Large numbers of refugees from India began arriving in the city following the Partition of British India - leading to rapid population rises and a shift in demography.[12] In 1951, the population was 40,420, of which 68.42% were Urdu-speaking refugees that had fled India - the highest percentage of any major urban area in Sindh.[19] The population rose further to 60,861 in the 1961 census. The Mirpur Khas tehsil was upgraded to a district and divide the Thar and Parkar district in 1990.[12]

History of Cricket[edit]

In 1976/77 World IX came to play a match in Gama Stadium, Mirpurkhas and World IX won that match,[20] Soon after a match was played between Sind IX and Sri Lanka IX that Sri Lanka IX won.[21]


Lying on the Let Wah Canal at 25°31′39.3″N 69°00′50.6″E / 25.527583°N 69.014056°E / 25.527583; 69.014056, Mirpur Khas is located in the south-eastern quadrant of Sindh. It is located 65 kilometers east of Hyderabad, to which it is connected by Four Lane Dual Carrgiway highway to Hyderabad and by Rail. It is linked to Umerkot by N120 Highway. Karachi is 220 kilometres south-west of Mirpur Khas. The Indian border is located 170 kilometres east of the city.


Jama Masjid
The city's Shiva temple
Religions in Mirpur Khas MC (2017)[2]
Religion Percent
Other or not stated

The city of Mirpur Khas has very different demographics than to the district as a whole. Mirpur Khas MC had a population of 234,133. Mirpur Khas had a sex ratio of 949 females per 1000 males and a literacy rate of 75.62%: 80.27% for males and 70.74% for females. 54,045 (23.08%) were under 10 years of age.[2]

Languages of Mirpur Khas MC (2017)[2]

  Urdu (49.31%)
  Sindhi (28.66%)
  Punjabi (12.15%)
  Balochi (4.73%)
  Pashto (2.19%)
  Saraiki (0.99%)
  Others (1.97%)

At the time of the 2017 census, 49.31% of the population spoke Urdu, 28.66% Sindhi, 12.15% Punjabi, 4.73% Balochi, 2.19% Pashto and 0.99% Saraiki as their first language.[2]

In late 18th century, many Muslim families were shifted from east Punjab to the area. The biggest Muslim community who settled here was the Arain community. The Arains from various districts of eastern Punjab such as Amritsar, Gurdaspur, Ferozpur, Ambala, Patiala and Jalandhar moved here and permanently settled. Near Mirpur Khas is a disused Sikh temple named the Gurdwara Pehli Patshahi, built on the site where the founder of Sikhism, Guru Nanak, is traditionally believed to have placed his feet.[22]


The city has many government colleges, mostly affiliated with the University of Sindh. Mirpur Khas also has a registered PMDC private medical college, Muhammad Medical College and Bhitai Dental and Medical College. Mirpur Khas has a Sindh University campus with five-degree programs: BS-Information Technology, BS-Computer Science, BS-Commerce, BBA, and BS-Geology. The city has numerous schools, both private and public. The number of private schools has increased since last decade. Notable schools are The Vision School Mirpurkhas,Merit palace school,Askhia Progressive Public School, Fauji Faundation Model School, The City School, SZABIST School & College, Little Folks High School, Govt: S.A.L College, AJ Science College,[23] The Stepping Stone.[24] The success academy And many more and most famous Bahria foundation college which is a project of pakistan navy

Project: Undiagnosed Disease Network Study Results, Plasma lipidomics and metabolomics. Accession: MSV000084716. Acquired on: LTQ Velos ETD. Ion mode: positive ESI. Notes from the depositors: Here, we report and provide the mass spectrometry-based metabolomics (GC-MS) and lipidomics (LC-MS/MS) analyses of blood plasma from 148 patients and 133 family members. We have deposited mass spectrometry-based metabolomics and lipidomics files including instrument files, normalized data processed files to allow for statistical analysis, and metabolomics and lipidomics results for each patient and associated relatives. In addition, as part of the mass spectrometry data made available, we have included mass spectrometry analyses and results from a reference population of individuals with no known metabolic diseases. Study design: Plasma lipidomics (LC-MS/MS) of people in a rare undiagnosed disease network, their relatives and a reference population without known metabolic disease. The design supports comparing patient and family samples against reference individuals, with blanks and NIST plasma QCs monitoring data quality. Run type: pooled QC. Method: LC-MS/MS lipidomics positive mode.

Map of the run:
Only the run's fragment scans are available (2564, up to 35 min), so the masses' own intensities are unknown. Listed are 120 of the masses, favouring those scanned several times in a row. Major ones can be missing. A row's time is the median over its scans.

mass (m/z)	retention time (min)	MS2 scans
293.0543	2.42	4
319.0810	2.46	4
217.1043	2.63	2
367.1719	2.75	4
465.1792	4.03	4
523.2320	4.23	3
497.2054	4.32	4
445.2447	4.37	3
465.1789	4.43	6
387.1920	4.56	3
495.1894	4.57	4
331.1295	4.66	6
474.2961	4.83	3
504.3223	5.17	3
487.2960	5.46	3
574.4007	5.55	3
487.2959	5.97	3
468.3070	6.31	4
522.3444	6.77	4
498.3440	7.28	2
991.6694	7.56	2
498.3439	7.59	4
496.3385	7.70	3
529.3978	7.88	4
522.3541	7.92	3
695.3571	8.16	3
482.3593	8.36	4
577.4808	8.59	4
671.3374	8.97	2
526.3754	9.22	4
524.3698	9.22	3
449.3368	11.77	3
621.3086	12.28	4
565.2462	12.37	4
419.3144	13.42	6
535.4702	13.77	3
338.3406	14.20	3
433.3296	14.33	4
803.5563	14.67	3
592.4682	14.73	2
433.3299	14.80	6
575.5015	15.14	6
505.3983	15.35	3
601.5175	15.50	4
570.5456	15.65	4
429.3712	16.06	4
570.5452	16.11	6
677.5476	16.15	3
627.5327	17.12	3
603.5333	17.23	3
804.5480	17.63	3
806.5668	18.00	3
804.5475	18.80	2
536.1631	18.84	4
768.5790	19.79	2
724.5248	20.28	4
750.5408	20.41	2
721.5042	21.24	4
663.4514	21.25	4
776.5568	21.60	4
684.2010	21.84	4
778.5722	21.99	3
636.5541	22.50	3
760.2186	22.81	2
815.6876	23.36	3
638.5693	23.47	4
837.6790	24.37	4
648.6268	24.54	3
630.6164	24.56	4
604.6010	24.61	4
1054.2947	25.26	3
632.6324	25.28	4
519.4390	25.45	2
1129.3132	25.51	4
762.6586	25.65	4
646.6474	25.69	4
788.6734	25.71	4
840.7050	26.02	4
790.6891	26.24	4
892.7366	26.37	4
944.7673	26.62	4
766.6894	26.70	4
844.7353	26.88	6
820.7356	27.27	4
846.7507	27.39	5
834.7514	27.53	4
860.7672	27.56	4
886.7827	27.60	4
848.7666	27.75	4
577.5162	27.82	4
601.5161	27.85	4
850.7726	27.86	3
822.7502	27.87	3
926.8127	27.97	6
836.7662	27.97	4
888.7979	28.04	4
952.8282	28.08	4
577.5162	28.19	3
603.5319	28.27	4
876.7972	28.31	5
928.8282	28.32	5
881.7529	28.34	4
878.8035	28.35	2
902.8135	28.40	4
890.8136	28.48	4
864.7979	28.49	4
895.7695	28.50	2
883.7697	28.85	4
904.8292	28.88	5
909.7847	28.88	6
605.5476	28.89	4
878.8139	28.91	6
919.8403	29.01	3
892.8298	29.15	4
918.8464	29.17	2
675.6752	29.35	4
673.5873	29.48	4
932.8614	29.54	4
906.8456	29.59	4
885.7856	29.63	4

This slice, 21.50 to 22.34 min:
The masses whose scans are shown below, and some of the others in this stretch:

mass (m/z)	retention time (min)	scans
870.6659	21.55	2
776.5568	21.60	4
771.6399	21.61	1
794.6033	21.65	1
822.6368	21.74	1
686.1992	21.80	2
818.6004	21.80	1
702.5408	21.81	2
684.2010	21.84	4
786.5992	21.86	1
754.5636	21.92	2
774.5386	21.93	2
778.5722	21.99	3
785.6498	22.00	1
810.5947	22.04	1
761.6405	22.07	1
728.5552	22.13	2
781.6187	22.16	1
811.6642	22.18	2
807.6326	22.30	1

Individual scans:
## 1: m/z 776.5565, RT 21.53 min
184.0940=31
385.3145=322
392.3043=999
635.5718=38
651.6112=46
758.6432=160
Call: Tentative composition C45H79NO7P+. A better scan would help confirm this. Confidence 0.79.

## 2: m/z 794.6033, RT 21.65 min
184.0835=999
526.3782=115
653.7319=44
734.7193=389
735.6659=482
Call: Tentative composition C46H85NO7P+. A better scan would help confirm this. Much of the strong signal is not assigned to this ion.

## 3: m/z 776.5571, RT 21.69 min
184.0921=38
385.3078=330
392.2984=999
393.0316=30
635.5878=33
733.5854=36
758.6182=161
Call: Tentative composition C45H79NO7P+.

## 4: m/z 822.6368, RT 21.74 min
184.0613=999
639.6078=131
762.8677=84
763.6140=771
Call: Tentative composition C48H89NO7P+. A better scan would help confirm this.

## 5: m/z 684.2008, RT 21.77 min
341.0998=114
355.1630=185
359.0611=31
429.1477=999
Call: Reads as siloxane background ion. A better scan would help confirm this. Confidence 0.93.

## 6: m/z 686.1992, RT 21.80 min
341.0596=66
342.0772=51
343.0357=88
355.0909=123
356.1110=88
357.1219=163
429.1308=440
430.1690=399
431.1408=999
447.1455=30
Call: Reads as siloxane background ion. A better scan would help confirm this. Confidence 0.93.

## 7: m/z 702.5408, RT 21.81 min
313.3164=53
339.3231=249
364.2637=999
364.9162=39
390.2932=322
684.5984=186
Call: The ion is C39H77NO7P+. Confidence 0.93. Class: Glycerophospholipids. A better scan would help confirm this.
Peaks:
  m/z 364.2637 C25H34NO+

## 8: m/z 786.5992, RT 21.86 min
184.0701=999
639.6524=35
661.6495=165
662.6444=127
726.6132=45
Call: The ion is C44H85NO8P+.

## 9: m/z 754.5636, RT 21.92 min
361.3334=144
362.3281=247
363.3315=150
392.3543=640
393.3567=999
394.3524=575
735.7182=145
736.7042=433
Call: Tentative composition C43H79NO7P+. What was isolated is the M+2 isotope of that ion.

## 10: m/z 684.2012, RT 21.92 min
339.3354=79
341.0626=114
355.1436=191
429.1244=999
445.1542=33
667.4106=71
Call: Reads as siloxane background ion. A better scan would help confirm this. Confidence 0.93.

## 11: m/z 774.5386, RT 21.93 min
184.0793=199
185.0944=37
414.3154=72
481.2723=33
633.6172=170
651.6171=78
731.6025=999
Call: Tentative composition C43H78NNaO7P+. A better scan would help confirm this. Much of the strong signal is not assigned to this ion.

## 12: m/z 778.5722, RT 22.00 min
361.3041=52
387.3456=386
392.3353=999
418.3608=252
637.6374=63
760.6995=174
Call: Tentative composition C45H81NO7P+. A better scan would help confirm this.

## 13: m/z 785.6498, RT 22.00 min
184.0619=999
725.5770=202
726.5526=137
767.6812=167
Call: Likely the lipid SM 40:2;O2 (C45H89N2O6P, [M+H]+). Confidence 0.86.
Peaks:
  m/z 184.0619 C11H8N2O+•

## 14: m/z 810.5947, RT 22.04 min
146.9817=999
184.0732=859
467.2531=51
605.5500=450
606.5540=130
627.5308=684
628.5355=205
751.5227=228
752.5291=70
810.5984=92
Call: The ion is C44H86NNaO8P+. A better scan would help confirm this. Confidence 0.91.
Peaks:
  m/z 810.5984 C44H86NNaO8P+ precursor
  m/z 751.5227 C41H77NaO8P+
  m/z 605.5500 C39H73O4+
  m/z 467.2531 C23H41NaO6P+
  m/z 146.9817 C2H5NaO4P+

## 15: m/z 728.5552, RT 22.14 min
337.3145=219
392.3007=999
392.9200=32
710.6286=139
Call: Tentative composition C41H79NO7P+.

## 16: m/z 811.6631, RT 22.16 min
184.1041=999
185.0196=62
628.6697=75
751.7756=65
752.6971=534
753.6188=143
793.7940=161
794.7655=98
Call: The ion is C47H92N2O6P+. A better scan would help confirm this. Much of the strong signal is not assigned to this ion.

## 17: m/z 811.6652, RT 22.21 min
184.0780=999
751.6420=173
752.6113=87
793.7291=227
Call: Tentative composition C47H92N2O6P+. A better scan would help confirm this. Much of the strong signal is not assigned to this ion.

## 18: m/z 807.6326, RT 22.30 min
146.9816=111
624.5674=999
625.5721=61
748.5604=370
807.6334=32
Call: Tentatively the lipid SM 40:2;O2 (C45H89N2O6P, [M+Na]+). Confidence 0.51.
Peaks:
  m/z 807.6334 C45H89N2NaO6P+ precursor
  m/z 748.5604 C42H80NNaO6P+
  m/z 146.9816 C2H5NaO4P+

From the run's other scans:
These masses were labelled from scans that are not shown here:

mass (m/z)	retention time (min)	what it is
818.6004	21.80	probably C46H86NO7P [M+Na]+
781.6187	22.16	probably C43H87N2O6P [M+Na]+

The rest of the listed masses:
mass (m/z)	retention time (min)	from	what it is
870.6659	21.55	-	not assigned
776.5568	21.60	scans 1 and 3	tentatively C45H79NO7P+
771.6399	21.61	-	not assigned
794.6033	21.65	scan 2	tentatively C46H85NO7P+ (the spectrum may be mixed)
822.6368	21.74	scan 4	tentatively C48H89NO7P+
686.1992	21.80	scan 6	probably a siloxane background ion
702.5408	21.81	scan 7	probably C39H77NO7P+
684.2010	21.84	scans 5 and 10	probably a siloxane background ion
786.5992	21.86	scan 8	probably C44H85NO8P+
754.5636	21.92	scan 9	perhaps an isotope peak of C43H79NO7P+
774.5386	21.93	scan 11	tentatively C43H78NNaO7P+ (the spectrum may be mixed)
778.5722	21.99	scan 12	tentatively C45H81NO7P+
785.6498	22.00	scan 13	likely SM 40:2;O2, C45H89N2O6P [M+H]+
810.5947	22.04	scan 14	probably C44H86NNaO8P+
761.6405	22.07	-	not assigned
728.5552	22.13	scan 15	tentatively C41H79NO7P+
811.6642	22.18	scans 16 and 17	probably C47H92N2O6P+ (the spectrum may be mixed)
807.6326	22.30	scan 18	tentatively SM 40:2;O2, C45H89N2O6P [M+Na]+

The city is also growing with many tuition centre facilities, especially for IX, X, XI and XII classes and also preparing students for entry tests, mainly the MCAT (Medical College Admission Test) and ECAT (Engineering College Admission Test).

Mirpurkhas city has now its own board for examinations called BISE (Board of Intermediate and Secondary Examinations). Previously Mirpurkhas did not have its own affiliated board for examinations of SSC and HSSC education which is undertaken by government affiliations and registration and number of examination boards development in Pakistan are based according to districts, in which every city/village fall under district are guided for examinations in which the city/village is linked. Mirpurkhas previously fell under District Hyderabad, Sindh.

Besides, Public Libraries in Sindh often appear to receive a dwindling response but in some, with every passing day, the number of readers is increasing. Sindh Government Public Library, Mirpurkhas is one of the best place for readers / scholars of all ages. The Library is situated near Ibn-e-Rushd Girls College, beside Mahar Cinema, Heerabad Mirpurkhas. The facilities in the library are as under: 1. Newspapers & Periodical Section 2. Computer Section 3. CSS Section 4. Stack Section 5. Reading Hall for Boys 6. Ladies & Children Section 7. Art Gallery 8. Bookshop of Culture Department 9. SMBB Corner


Though Mirpurkhas has a small industrial park, no industry is functional there. There are four sugar mills, as well as some cotton ginning, and edible oil mills in the city.[25] The city's economy has been adversely effected by a poor law and order situation, with violent conflict between rival families .[26]


Mirpur Khas is famous for Sindhri mango

The district's very fertile land produces wheat, onion, sugarcane, cotton, chillies, and mangoes.[27] Irrigation and farming was revitalised after the Jamrao Canal was built in the 1900s. Afterwards, the city was able to produce and cycle crops to supply mainly grain, cotton products like fabrics, and sugar from the sugarcane cultivation. For a certain period in history, Mirpurkhas enjoyed being the best cotton producer in the country and much of the income of the town came from cotton farming in its heyday.